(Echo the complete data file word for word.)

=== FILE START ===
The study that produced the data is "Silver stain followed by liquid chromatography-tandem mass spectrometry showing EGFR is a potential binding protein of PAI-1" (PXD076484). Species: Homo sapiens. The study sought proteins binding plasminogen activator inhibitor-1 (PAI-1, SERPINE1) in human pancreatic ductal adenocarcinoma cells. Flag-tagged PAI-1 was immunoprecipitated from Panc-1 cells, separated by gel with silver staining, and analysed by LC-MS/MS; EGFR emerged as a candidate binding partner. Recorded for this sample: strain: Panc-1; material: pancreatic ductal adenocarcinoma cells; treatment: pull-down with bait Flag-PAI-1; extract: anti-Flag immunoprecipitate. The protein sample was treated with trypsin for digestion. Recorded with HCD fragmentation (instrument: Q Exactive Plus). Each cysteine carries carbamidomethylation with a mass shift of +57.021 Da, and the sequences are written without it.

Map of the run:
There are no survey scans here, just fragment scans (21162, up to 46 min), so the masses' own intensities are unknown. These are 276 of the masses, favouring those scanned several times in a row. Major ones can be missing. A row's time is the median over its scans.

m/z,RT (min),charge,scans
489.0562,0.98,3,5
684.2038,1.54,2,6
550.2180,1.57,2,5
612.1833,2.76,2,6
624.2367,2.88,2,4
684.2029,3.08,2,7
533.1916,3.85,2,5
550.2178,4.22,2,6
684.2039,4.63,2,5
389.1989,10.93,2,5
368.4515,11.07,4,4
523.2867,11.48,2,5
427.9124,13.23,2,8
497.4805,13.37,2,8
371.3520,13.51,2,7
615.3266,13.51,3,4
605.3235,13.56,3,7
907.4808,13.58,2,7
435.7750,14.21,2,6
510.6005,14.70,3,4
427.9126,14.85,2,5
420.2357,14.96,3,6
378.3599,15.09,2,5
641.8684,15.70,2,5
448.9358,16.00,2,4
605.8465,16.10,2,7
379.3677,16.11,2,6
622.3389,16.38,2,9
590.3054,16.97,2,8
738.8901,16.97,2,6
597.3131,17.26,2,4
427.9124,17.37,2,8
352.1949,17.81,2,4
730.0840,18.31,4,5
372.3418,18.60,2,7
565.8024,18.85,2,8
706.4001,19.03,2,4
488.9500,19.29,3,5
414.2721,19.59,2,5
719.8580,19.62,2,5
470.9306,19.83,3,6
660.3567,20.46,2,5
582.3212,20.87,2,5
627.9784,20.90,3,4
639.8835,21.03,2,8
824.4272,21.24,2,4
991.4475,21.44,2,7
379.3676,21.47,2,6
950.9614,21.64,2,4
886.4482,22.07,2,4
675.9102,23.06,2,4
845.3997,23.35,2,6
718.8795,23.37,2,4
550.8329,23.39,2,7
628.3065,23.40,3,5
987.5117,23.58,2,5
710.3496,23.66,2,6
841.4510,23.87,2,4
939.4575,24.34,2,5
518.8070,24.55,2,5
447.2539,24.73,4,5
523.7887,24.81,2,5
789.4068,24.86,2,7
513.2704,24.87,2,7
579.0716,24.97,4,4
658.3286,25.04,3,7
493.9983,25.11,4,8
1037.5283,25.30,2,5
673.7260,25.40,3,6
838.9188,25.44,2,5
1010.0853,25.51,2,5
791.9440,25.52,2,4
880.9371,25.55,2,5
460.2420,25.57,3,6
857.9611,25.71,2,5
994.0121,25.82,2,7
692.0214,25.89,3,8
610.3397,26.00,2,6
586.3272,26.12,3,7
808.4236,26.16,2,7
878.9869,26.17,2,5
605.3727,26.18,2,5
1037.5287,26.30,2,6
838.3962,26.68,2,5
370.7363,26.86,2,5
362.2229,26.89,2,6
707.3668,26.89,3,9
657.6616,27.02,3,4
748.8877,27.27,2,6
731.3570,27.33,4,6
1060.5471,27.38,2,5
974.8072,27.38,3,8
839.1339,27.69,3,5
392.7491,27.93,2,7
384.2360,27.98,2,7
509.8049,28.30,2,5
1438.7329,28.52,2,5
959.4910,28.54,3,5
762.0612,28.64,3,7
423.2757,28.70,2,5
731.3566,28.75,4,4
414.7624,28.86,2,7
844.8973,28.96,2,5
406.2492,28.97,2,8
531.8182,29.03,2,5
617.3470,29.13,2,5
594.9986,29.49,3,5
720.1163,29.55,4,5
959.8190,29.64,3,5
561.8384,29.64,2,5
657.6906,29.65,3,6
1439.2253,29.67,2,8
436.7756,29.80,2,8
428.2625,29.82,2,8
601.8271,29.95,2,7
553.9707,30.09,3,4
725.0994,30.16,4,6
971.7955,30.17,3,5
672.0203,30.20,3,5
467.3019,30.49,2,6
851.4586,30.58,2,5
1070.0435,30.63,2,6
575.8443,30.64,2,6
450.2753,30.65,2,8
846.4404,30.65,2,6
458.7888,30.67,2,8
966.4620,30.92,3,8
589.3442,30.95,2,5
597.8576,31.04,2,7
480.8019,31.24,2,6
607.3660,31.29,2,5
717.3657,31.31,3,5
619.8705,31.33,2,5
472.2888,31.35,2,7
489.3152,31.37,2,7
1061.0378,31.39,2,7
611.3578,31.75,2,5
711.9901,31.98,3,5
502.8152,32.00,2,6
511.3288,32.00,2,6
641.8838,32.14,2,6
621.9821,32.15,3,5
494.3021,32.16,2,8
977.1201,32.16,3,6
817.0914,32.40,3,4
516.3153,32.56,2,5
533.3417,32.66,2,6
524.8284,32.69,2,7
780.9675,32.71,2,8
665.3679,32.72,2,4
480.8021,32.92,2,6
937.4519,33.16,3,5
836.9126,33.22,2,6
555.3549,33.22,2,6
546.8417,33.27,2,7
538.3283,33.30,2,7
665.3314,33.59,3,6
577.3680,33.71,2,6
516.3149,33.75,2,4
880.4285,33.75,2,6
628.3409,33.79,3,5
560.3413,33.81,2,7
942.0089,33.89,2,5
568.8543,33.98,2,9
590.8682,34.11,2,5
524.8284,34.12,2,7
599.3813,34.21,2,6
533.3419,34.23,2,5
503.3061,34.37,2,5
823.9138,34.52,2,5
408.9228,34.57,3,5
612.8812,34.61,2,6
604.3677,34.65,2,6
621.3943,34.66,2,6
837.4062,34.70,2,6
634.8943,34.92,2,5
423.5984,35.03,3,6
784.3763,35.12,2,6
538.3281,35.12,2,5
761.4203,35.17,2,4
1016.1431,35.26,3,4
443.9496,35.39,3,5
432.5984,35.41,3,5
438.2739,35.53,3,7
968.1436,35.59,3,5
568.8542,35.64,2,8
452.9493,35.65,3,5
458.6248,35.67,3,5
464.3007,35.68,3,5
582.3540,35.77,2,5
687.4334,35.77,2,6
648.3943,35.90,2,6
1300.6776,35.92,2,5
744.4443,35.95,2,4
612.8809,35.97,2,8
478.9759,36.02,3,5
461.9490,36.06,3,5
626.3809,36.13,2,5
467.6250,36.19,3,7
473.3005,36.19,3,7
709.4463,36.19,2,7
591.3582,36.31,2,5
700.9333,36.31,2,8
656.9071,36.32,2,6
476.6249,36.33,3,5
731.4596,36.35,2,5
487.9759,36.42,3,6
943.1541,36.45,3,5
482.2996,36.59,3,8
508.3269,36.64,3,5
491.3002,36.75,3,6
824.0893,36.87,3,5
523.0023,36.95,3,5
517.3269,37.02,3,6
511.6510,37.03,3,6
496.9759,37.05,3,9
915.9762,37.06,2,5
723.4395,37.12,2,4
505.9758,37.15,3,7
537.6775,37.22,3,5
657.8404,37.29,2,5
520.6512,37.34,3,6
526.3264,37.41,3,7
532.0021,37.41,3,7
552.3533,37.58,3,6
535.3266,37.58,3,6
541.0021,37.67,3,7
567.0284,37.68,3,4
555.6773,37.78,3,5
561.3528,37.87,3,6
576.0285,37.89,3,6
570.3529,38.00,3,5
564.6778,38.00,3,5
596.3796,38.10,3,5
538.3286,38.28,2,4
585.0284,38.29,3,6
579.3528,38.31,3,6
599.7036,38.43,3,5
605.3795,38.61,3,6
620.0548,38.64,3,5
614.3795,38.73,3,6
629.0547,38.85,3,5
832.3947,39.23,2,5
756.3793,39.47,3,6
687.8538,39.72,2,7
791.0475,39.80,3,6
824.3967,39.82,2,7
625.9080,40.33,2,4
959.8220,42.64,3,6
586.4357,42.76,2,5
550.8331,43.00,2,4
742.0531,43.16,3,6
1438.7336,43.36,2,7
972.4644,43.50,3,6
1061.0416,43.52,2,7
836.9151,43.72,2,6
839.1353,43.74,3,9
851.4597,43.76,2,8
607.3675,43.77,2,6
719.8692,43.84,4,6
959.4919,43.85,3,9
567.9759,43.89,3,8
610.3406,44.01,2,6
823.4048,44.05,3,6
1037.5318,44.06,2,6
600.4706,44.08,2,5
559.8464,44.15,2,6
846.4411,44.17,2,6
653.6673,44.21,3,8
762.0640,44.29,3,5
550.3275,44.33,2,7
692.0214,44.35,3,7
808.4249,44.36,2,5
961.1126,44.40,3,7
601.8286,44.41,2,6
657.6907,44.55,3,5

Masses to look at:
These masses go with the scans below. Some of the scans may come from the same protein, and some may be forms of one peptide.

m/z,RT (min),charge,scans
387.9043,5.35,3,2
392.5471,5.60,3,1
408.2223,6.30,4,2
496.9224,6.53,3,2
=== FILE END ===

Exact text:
The study that produced the data is "Silver stain followed by liquid chromatography-tandem mass spectrometry showing EGFR is a potential binding protein of PAI-1" (PXD076484). Species: Homo sapiens. The study sought proteins binding plasminogen activator inhibitor-1 (PAI-1, SERPINE1) in human pancreatic ductal adenocarcinoma cells. Flag-tagged PAI-1 was immunoprecipitated from Panc-1 cells, separated by gel with silver staining, and analysed by LC-MS/MS; EGFR emerged as a candidate binding partner. Recorded for this sample: strain: Panc-1; material: pancreatic ductal adenocarcinoma cells; treatment: pull-down with bait Flag-PAI-1; extract: anti-Flag immunoprecipitate. The protein sample was treated with trypsin for digestion. Recorded with HCD fragmentation (instrument: Q Exactive Plus). Each cysteine carries carbamidomethylation with a mass shift of +57.021 Da, and the sequences are written without it.

Map of the run:
There are no survey scans here, just fragment scans (21162, up to 46 min), so the masses' own intensities are unknown. These are 276 of the masses, favouring those scanned several times in a row. Major ones can be missing. A row's time is the median over its scans.

m/z,RT (min),charge,scans
489.0562,0.98,3,5
684.2038,1.54,2,6
550.2180,1.57,2,5
612.1833,2.76,2,6
624.2367,2.88,2,4
684.2029,3.08,2,7
533.1916,3.85,2,5
550.2178,4.22,2,6
684.2039,4.63,2,5
389.1989,10.93,2,5
368.4515,11.07,4,4
523.2867,11.48,2,5
427.9124,13.23,2,8
497.4805,13.37,2,8
371.3520,13.51,2,7
615.3266,13.51,3,4
605.3235,13.56,3,7
907.4808,13.58,2,7
435.7750,14.21,2,6
510.6005,14.70,3,4
427.9126,14.85,2,5
420.2357,14.96,3,6
378.3599,15.09,2,5
641.8684,15.70,2,5
448.9358,16.00,2,4
605.8465,16.10,2,7
379.3677,16.11,2,6
622.3389,16.38,2,9
590.3054,16.97,2,8
738.8901,16.97,2,6
597.3131,17.26,2,4
427.9124,17.37,2,8
352.1949,17.81,2,4
730.0840,18.31,4,5
372.3418,18.60,2,7
565.8024,18.85,2,8
706.4001,19.03,2,4
488.9500,19.29,3,5
414.2721,19.59,2,5
719.8580,19.62,2,5
470.9306,19.83,3,6
660.3567,20.46,2,5
582.3212,20.87,2,5
627.9784,20.90,3,4
639.8835,21.03,2,8
824.4272,21.24,2,4
991.4475,21.44,2,7
379.3676,21.47,2,6
950.9614,21.64,2,4
886.4482,22.07,2,4
675.9102,23.06,2,4
845.3997,23.35,2,6
718.8795,23.37,2,4
550.8329,23.39,2,7
628.3065,23.40,3,5
987.5117,23.58,2,5
710.3496,23.66,2,6
841.4510,23.87,2,4
939.4575,24.34,2,5
518.8070,24.55,2,5
447.2539,24.73,4,5
523.7887,24.81,2,5
789.4068,24.86,2,7
513.2704,24.87,2,7
579.0716,24.97,4,4
658.3286,25.04,3,7
493.9983,25.11,4,8
1037.5283,25.30,2,5
673.7260,25.40,3,6
838.9188,25.44,2,5
1010.0853,25.51,2,5
791.9440,25.52,2,4
880.9371,25.55,2,5
460.2420,25.57,3,6
857.9611,25.71,2,5
994.0121,25.82,2,7
692.0214,25.89,3,8
610.3397,26.00,2,6
586.3272,26.12,3,7
808.4236,26.16,2,7
878.9869,26.17,2,5
605.3727,26.18,2,5
1037.5287,26.30,2,6
838.3962,26.68,2,5
370.7363,26.86,2,5
362.2229,26.89,2,6
707.3668,26.89,3,9
657.6616,27.02,3,4
748.8877,27.27,2,6
731.3570,27.33,4,6
1060.5471,27.38,2,5
974.8072,27.38,3,8
839.1339,27.69,3,5
392.7491,27.93,2,7
384.2360,27.98,2,7
509.8049,28.30,2,5
1438.7329,28.52,2,5
959.4910,28.54,3,5
762.0612,28.64,3,7
423.2757,28.70,2,5
731.3566,28.75,4,4
414.7624,28.86,2,7
844.8973,28.96,2,5
406.2492,28.97,2,8
531.8182,29.03,2,5
617.3470,29.13,2,5
594.9986,29.49,3,5
720.1163,29.55,4,5
959.8190,29.64,3,5
561.8384,29.64,2,5
657.6906,29.65,3,6
1439.2253,29.67,2,8
436.7756,29.80,2,8
428.2625,29.82,2,8
601.8271,29.95,2,7
553.9707,30.09,3,4
725.0994,30.16,4,6
971.7955,30.17,3,5
672.0203,30.20,3,5
467.3019,30.49,2,6
851.4586,30.58,2,5
1070.0435,30.63,2,6
575.8443,30.64,2,6
450.2753,30.65,2,8
846.4404,30.65,2,6
458.7888,30.67,2,8
966.4620,30.92,3,8
589.3442,30.95,2,5
597.8576,31.04,2,7
480.8019,31.24,2,6
607.3660,31.29,2,5
717.3657,31.31,3,5
619.8705,31.33,2,5
472.2888,31.35,2,7
489.3152,31.37,2,7
1061.0378,31.39,2,7
611.3578,31.75,2,5
711.9901,31.98,3,5
502.8152,32.00,2,6
511.3288,32.00,2,6
641.8838,32.14,2,6
621.9821,32.15,3,5
494.3021,32.16,2,8
977.1201,32.16,3,6
817.0914,32.40,3,4
516.3153,32.56,2,5
533.3417,32.66,2,6
524.8284,32.69,2,7
780.9675,32.71,2,8
665.3679,32.72,2,4
480.8021,32.92,2,6
937.4519,33.16,3,5
836.9126,33.22,2,6
555.3549,33.22,2,6
546.8417,33.27,2,7
538.3283,33.30,2,7
665.3314,33.59,3,6
577.3680,33.71,2,6
516.3149,33.75,2,4
880.4285,33.75,2,6
628.3409,33.79,3,5
560.3413,33.81,2,7
942.0089,33.89,2,5
568.8543,33.98,2,9
590.8682,34.11,2,5
524.8284,34.12,2,7
599.3813,34.21,2,6
533.3419,34.23,2,5
503.3061,34.37,2,5
823.9138,34.52,2,5
408.9228,34.57,3,5
612.8812,34.61,2,6
604.3677,34.65,2,6
621.3943,34.66,2,6
837.4062,34.70,2,6
634.8943,34.92,2,5
423.5984,35.03,3,6
784.3763,35.12,2,6
538.3281,35.12,2,5
761.4203,35.17,2,4
1016.1431,35.26,3,4
443.9496,35.39,3,5
432.5984,35.41,3,5
438.2739,35.53,3,7
968.1436,35.59,3,5
568.8542,35.64,2,8
452.9493,35.65,3,5
458.6248,35.67,3,5
464.3007,35.68,3,5
582.3540,35.77,2,5
687.4334,35.77,2,6
648.3943,35.90,2,6
1300.6776,35.92,2,5
744.4443,35.95,2,4
612.8809,35.97,2,8
478.9759,36.02,3,5
461.9490,36.06,3,5
626.3809,36.13,2,5
467.6250,36.19,3,7
473.3005,36.19,3,7
709.4463,36.19,2,7
591.3582,36.31,2,5
700.9333,36.31,2,8
656.9071,36.32,2,6
476.6249,36.33,3,5
731.4596,36.35,2,5
487.9759,36.42,3,6
943.1541,36.45,3,5
482.2996,36.59,3,8
508.3269,36.64,3,5
491.3002,36.75,3,6
824.0893,36.87,3,5
523.0023,36.95,3,5
517.3269,37.02,3,6
511.6510,37.03,3,6
496.9759,37.05,3,9
915.9762,37.06,2,5
723.4395,37.12,2,4
505.9758,37.15,3,7
537.6775,37.22,3,5
657.8404,37.29,2,5
520.6512,37.34,3,6
526.3264,37.41,3,7
532.0021,37.41,3,7
552.3533,37.58,3,6
535.3266,37.58,3,6
541.0021,37.67,3,7
567.0284,37.68,3,4
555.6773,37.78,3,5
561.3528,37.87,3,6
576.0285,37.89,3,6
570.3529,38.00,3,5
564.6778,38.00,3,5
596.3796,38.10,3,5
538.3286,38.28,2,4
585.0284,38.29,3,6
579.3528,38.31,3,6
599.7036,38.43,3,5
605.3795,38.61,3,6
620.0548,38.64,3,5
614.3795,38.73,3,6
629.0547,38.85,3,5
832.3947,39.23,2,5
756.3793,39.47,3,6
687.8538,39.72,2,7
791.0475,39.80,3,6
824.3967,39.82,2,7
625.9080,40.33,2,4
959.8220,42.64,3,6
586.4357,42.76,2,5
550.8331,43.00,2,4
742.0531,43.16,3,6
1438.7336,43.36,2,7
972.4644,43.50,3,6
1061.0416,43.52,2,7
836.9151,43.72,2,6
839.1353,43.74,3,9
851.4597,43.76,2,8
607.3675,43.77,2,6
719.8692,43.84,4,6
959.4919,43.85,3,9
567.9759,43.89,3,8
610.3406,44.01,2,6
823.4048,44.05,3,6
1037.5318,44.06,2,6
600.4706,44.08,2,5
559.8464,44.15,2,6
846.4411,44.17,2,6
653.6673,44.21,3,8
762.0640,44.29,3,5
550.3275,44.33,2,7
692.0214,44.35,3,7
808.4249,44.36,2,5
961.1126,44.40,3,7
601.8286,44.41,2,6
657.6907,44.55,3,5

Masses to look at:
These masses go with the scans below. Some of the scans may come from the same protein, and some may be forms of one peptide.

m/z,RT (min),charge,scans
387.9043,5.35,3,2
392.5471,5.60,3,1
408.2223,6.30,4,2
496.9224,6.53,3,2